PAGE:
Lewis Hine caption: Boys working in Amoskeag Mills, Manchester, N.H. Smallest boy is Napoleon Cammery, 194 Merrimac St. Been in mill 1 year. Next boy is Jerry Moore, 352 Chestnut St. Martin Markey, 33 State St. Location: Manchester, New Hampshire, May 1909.
“My father always bought an Irish Sweepstakes ticket. He never won the top prize, but one time, he won $500, which was a lot of money back then. They took my father’s picture with my brother Marty and me, and they put it on the front page of the paper.” -Sister Monica Markey, daughter of Martin Markey
This is the first of my stories about the three boys in this photo. Links to the other two stories are at the bottom of this page.
I found Martin Markey’s death record right away in the Social Security Death Index. But the death record listed only that he died in Manchester in April of 1977, and did not give the date of the month. Consequently, I was unable to get the Manchester City Library to look up the obituary. So I did the next best thing: I called up all the Markeys listed in Manchester, and one of them, a distant relative, directed me to Martin’s daughter, Sister Monica Markey, of Dover, NH. I called her, and she was both surprised and delighted that her father’s picture is in the Library of Congress.
Martin Francis Markey was born in Manchester, New Hampshire, on December 16, 1894. His parents were Owen and Ellen (Regan) Markey, who were married in 1894. Both were Irish immigrants. It was Owen’s third marriage, his first two wives having passed away. He worked at Amoskeag. In the 1900 census, the family was living at 161 Cedar St, less than a mile east of the mill. In 1910, they were living at 33 State St, a boarding house that was managed by Martin’s mother. It was just a short walk from the mill. Martin was listed as a mill worker.
In 1917, Martin’s WWI draft registration card listed him as living in Butte, Montana, where he worked in a silver mine. He stated, “one eye very bad.” That is explained in my interview with his daughter. In 1920, he was back in Manchester, at 252 Bell St, living with his parents and working in the mill. In 1930, he was living with his wife and three children, in his widowed father’s home, still at 252 Bell St. Martin was working for the Manchester Gas Company, where he was still working in 1942, according to his WWII draft registration. He passed away on December 12, 1955, four days before his 60th birthday.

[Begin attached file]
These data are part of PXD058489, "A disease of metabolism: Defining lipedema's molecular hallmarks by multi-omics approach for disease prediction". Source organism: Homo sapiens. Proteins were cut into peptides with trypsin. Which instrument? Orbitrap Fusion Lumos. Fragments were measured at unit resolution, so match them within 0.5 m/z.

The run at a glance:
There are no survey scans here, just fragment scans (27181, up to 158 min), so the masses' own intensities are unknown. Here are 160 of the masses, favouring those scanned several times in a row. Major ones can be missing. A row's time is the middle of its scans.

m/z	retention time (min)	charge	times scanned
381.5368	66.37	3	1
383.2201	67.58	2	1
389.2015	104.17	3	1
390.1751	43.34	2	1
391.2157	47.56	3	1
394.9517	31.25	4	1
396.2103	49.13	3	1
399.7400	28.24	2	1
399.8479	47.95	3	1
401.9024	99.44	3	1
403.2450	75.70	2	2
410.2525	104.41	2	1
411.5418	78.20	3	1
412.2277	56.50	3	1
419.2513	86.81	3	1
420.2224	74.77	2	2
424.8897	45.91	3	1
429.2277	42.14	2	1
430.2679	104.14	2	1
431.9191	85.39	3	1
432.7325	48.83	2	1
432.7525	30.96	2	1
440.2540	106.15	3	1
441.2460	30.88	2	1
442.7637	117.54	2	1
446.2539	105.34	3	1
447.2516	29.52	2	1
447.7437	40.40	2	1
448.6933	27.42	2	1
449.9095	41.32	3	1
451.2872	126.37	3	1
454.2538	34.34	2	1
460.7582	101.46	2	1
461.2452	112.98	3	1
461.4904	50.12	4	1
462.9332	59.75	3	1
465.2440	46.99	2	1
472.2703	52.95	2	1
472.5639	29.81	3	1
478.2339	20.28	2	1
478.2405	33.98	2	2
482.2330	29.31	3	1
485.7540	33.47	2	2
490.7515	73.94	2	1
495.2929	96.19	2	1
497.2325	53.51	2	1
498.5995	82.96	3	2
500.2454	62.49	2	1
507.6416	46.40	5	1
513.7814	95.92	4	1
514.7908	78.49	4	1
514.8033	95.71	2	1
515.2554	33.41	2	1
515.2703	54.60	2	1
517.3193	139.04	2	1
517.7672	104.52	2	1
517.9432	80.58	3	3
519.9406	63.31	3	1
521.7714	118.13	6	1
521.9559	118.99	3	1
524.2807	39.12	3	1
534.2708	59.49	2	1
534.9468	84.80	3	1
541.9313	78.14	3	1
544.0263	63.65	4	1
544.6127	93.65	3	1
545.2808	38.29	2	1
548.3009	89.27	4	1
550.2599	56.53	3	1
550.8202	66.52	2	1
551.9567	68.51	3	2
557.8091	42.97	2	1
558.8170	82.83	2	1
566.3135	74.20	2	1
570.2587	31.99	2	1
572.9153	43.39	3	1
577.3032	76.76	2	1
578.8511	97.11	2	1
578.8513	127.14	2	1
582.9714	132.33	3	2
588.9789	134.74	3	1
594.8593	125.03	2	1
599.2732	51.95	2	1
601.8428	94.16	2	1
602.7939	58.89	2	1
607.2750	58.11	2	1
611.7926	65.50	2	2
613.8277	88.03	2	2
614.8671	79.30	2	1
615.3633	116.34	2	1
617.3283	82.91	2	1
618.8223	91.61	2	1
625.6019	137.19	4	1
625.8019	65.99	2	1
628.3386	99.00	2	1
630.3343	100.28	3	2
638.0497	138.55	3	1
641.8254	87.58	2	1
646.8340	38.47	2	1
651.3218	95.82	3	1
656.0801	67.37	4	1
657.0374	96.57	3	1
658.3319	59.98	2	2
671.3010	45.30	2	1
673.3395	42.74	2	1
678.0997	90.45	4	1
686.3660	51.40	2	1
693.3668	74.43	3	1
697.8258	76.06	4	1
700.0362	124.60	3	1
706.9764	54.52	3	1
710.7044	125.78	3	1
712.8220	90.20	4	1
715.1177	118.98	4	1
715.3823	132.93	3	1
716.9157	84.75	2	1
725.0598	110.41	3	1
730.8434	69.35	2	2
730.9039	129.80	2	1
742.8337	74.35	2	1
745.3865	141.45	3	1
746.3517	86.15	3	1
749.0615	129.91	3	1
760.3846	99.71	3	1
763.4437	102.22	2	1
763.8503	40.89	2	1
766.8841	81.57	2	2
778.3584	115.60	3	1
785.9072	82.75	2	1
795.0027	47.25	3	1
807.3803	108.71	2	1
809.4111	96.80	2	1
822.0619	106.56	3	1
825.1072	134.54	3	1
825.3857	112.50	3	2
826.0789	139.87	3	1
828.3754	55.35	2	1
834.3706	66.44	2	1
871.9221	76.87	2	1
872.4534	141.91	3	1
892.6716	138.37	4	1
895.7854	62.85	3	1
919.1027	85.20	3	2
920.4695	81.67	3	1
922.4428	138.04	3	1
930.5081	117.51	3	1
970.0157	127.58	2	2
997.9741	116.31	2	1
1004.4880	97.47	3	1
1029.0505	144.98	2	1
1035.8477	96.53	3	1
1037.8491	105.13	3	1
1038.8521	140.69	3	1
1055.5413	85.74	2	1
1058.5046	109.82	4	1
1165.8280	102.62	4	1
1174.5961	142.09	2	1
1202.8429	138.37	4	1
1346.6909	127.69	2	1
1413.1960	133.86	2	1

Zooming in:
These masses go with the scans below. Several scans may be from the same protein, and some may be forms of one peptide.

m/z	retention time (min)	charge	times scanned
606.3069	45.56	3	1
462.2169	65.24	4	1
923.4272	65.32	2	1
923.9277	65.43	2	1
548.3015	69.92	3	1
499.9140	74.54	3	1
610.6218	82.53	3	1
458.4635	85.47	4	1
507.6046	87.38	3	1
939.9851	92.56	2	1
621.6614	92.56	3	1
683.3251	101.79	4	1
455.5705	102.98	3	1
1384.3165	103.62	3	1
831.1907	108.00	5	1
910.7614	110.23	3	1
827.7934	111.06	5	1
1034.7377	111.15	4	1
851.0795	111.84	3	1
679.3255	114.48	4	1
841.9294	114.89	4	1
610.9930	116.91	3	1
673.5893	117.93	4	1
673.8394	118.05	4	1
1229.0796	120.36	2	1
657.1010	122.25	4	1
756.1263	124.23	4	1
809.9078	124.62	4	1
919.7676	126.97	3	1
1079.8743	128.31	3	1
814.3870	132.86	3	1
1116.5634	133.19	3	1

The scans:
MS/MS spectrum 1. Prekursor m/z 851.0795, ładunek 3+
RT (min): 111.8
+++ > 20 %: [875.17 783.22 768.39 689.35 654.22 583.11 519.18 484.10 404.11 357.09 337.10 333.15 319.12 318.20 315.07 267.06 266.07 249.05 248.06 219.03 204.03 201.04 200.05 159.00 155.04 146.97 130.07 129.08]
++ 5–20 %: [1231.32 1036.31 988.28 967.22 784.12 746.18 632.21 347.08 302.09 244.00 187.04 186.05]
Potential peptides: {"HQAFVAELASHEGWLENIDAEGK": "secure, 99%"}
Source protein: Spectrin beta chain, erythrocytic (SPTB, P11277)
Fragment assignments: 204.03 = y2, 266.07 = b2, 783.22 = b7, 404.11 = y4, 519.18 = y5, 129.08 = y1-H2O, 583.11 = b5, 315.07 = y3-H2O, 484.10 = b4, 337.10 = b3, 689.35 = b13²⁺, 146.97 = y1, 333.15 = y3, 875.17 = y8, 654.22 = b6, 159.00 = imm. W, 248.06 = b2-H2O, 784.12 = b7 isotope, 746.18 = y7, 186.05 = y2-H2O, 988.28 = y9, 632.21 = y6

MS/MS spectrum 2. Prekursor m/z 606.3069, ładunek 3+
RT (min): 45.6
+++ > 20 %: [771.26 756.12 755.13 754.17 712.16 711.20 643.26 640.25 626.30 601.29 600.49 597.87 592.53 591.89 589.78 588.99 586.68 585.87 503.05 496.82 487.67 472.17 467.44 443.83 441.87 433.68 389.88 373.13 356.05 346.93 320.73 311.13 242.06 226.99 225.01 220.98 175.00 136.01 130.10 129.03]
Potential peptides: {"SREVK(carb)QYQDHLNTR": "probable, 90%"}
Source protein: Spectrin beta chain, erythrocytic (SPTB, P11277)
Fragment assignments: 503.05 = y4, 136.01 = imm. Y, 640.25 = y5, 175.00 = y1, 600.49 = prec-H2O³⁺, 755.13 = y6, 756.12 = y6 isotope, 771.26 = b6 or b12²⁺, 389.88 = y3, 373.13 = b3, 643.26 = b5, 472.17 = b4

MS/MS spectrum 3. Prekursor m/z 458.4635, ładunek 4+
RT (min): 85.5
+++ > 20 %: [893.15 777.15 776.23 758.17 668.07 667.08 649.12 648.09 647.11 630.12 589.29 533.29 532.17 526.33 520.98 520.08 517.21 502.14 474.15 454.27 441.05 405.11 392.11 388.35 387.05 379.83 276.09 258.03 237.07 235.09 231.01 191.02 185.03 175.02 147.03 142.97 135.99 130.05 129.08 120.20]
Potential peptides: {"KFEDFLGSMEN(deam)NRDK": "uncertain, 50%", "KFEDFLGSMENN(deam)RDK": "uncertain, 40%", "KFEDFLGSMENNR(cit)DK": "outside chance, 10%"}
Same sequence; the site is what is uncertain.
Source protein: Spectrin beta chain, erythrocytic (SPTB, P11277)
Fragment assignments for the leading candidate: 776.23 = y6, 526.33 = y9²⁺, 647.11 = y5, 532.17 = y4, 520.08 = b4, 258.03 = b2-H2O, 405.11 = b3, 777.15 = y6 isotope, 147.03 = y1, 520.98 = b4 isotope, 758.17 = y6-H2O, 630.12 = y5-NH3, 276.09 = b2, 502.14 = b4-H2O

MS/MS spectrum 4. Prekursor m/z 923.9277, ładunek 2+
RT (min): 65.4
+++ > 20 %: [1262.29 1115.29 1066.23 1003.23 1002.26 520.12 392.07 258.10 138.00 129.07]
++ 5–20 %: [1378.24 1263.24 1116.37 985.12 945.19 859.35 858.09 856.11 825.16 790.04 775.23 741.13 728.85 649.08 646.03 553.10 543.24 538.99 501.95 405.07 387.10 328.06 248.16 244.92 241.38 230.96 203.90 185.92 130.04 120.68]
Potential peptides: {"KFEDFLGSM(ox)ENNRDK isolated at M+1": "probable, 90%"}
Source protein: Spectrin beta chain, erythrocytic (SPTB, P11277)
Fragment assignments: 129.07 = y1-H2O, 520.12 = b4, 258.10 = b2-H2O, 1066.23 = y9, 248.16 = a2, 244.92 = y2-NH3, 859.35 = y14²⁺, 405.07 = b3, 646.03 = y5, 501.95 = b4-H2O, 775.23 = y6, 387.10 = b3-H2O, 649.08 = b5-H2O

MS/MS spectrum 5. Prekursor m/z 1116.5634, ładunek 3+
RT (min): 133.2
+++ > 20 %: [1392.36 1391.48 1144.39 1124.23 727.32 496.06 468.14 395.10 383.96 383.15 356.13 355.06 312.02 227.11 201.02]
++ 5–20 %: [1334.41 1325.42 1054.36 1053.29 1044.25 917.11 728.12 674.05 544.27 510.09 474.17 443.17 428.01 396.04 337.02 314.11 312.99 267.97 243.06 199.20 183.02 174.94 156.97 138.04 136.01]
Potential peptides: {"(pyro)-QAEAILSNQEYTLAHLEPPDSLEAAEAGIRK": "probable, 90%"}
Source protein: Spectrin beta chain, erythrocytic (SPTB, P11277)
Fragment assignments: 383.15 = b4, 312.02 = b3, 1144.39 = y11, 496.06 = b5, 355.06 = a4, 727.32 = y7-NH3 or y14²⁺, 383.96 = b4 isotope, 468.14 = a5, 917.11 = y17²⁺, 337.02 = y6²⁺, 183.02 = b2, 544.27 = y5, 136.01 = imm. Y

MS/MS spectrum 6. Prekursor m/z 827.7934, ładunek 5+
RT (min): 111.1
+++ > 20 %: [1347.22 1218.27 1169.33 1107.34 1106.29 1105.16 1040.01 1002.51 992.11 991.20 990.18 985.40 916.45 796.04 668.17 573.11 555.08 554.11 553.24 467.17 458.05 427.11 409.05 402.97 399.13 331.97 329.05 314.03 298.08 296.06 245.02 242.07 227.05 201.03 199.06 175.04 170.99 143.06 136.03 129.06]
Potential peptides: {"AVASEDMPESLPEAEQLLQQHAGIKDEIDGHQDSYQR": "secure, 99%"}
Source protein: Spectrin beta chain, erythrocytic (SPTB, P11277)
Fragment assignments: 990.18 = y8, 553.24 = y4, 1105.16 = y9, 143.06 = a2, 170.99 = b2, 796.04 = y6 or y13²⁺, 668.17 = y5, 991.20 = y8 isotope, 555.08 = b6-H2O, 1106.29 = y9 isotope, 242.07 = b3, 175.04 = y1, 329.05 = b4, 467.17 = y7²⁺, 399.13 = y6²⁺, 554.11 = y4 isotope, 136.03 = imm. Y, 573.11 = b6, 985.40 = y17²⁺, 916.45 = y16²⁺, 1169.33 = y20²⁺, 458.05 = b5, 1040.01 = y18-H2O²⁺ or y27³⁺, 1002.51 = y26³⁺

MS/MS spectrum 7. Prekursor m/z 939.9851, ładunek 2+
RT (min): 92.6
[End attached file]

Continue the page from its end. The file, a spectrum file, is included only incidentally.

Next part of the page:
Edited interview with Sr. Monica Markey (MM), daughter of Martin Markey. Conducted by Joe Manning (JM), on December 10, 2008. Transcribed by Hilary Buxton and edited by Manning.
JM: Were you surprised at the photograph?
MM: I recognized my father right away because I had a brother, Martin, who passed away from juvenile diabetes when he was young. He looked just like my father.
JM: Did you know that he worked at that age?
MM: No, I didn’t. I don’t remember him talking about working in the mills.
JM: What were his parents’ names?
MM: Their names were Owen Markey and Ellen Regan Markey. When my grandfather Owen came from Ireland, he settled in Dover (New Hampshire) – strange thing that I live in Dover now. He worked in a mill, married and had four children. His wife died when the children were young. So he married again, and they had two children, but they got influenza, and the mother and the two children died. It was a real blow for my grandfather. He took the four children from his first marriage and went to Manchester, worked at Amoskeag, married again, to Ellen, and had two more children, including my father.
JM: How long did you know your grandfather?
MM: I was only two or three years old when he died. My grandparents lived in Hookset (near Manchester), and my grandmother ran a boarding house down by the Amoskeag Mills. She came to Manchester every morning very early. My grandfather helped her, but he also worked in the mill. She had 26 boarders, and she would make them breakfast, give them some lunch, and then serve them dinner, and then she would go back home. They built a house on Belt Street in Manchester and rented out the three apartments. My grandmother died when she was fairly young, and when my grandfather retired, he lived in that home until he died.
JM: What year were you born?
MM: I was born in 1930, one of six children, three boys and three girls.
JM: What was your mother’s name?
MM: My mother’s name was Mary McAndrew. She was an immigrant from Ireland.
JM: Did she work when you were growing up?
MM: No, she stayed home.
JM: Where did your father work when you were growing up?
MM: He had a job with the gas company in Manchester.
JM: What was he doing for them?
MM: I think he worked in the plant. When my father was a young man, he went to Butte, Montana, and he worked out there for a little while. I think he worked in the mines. When he was there, some gentleman was lighting his cigarette, and when he struck the match, a piece of something went into my father’s eye, and my father always had very little sight in that eye afterward. That’s why he didn’t enter the service in World War II. And he never drove a car.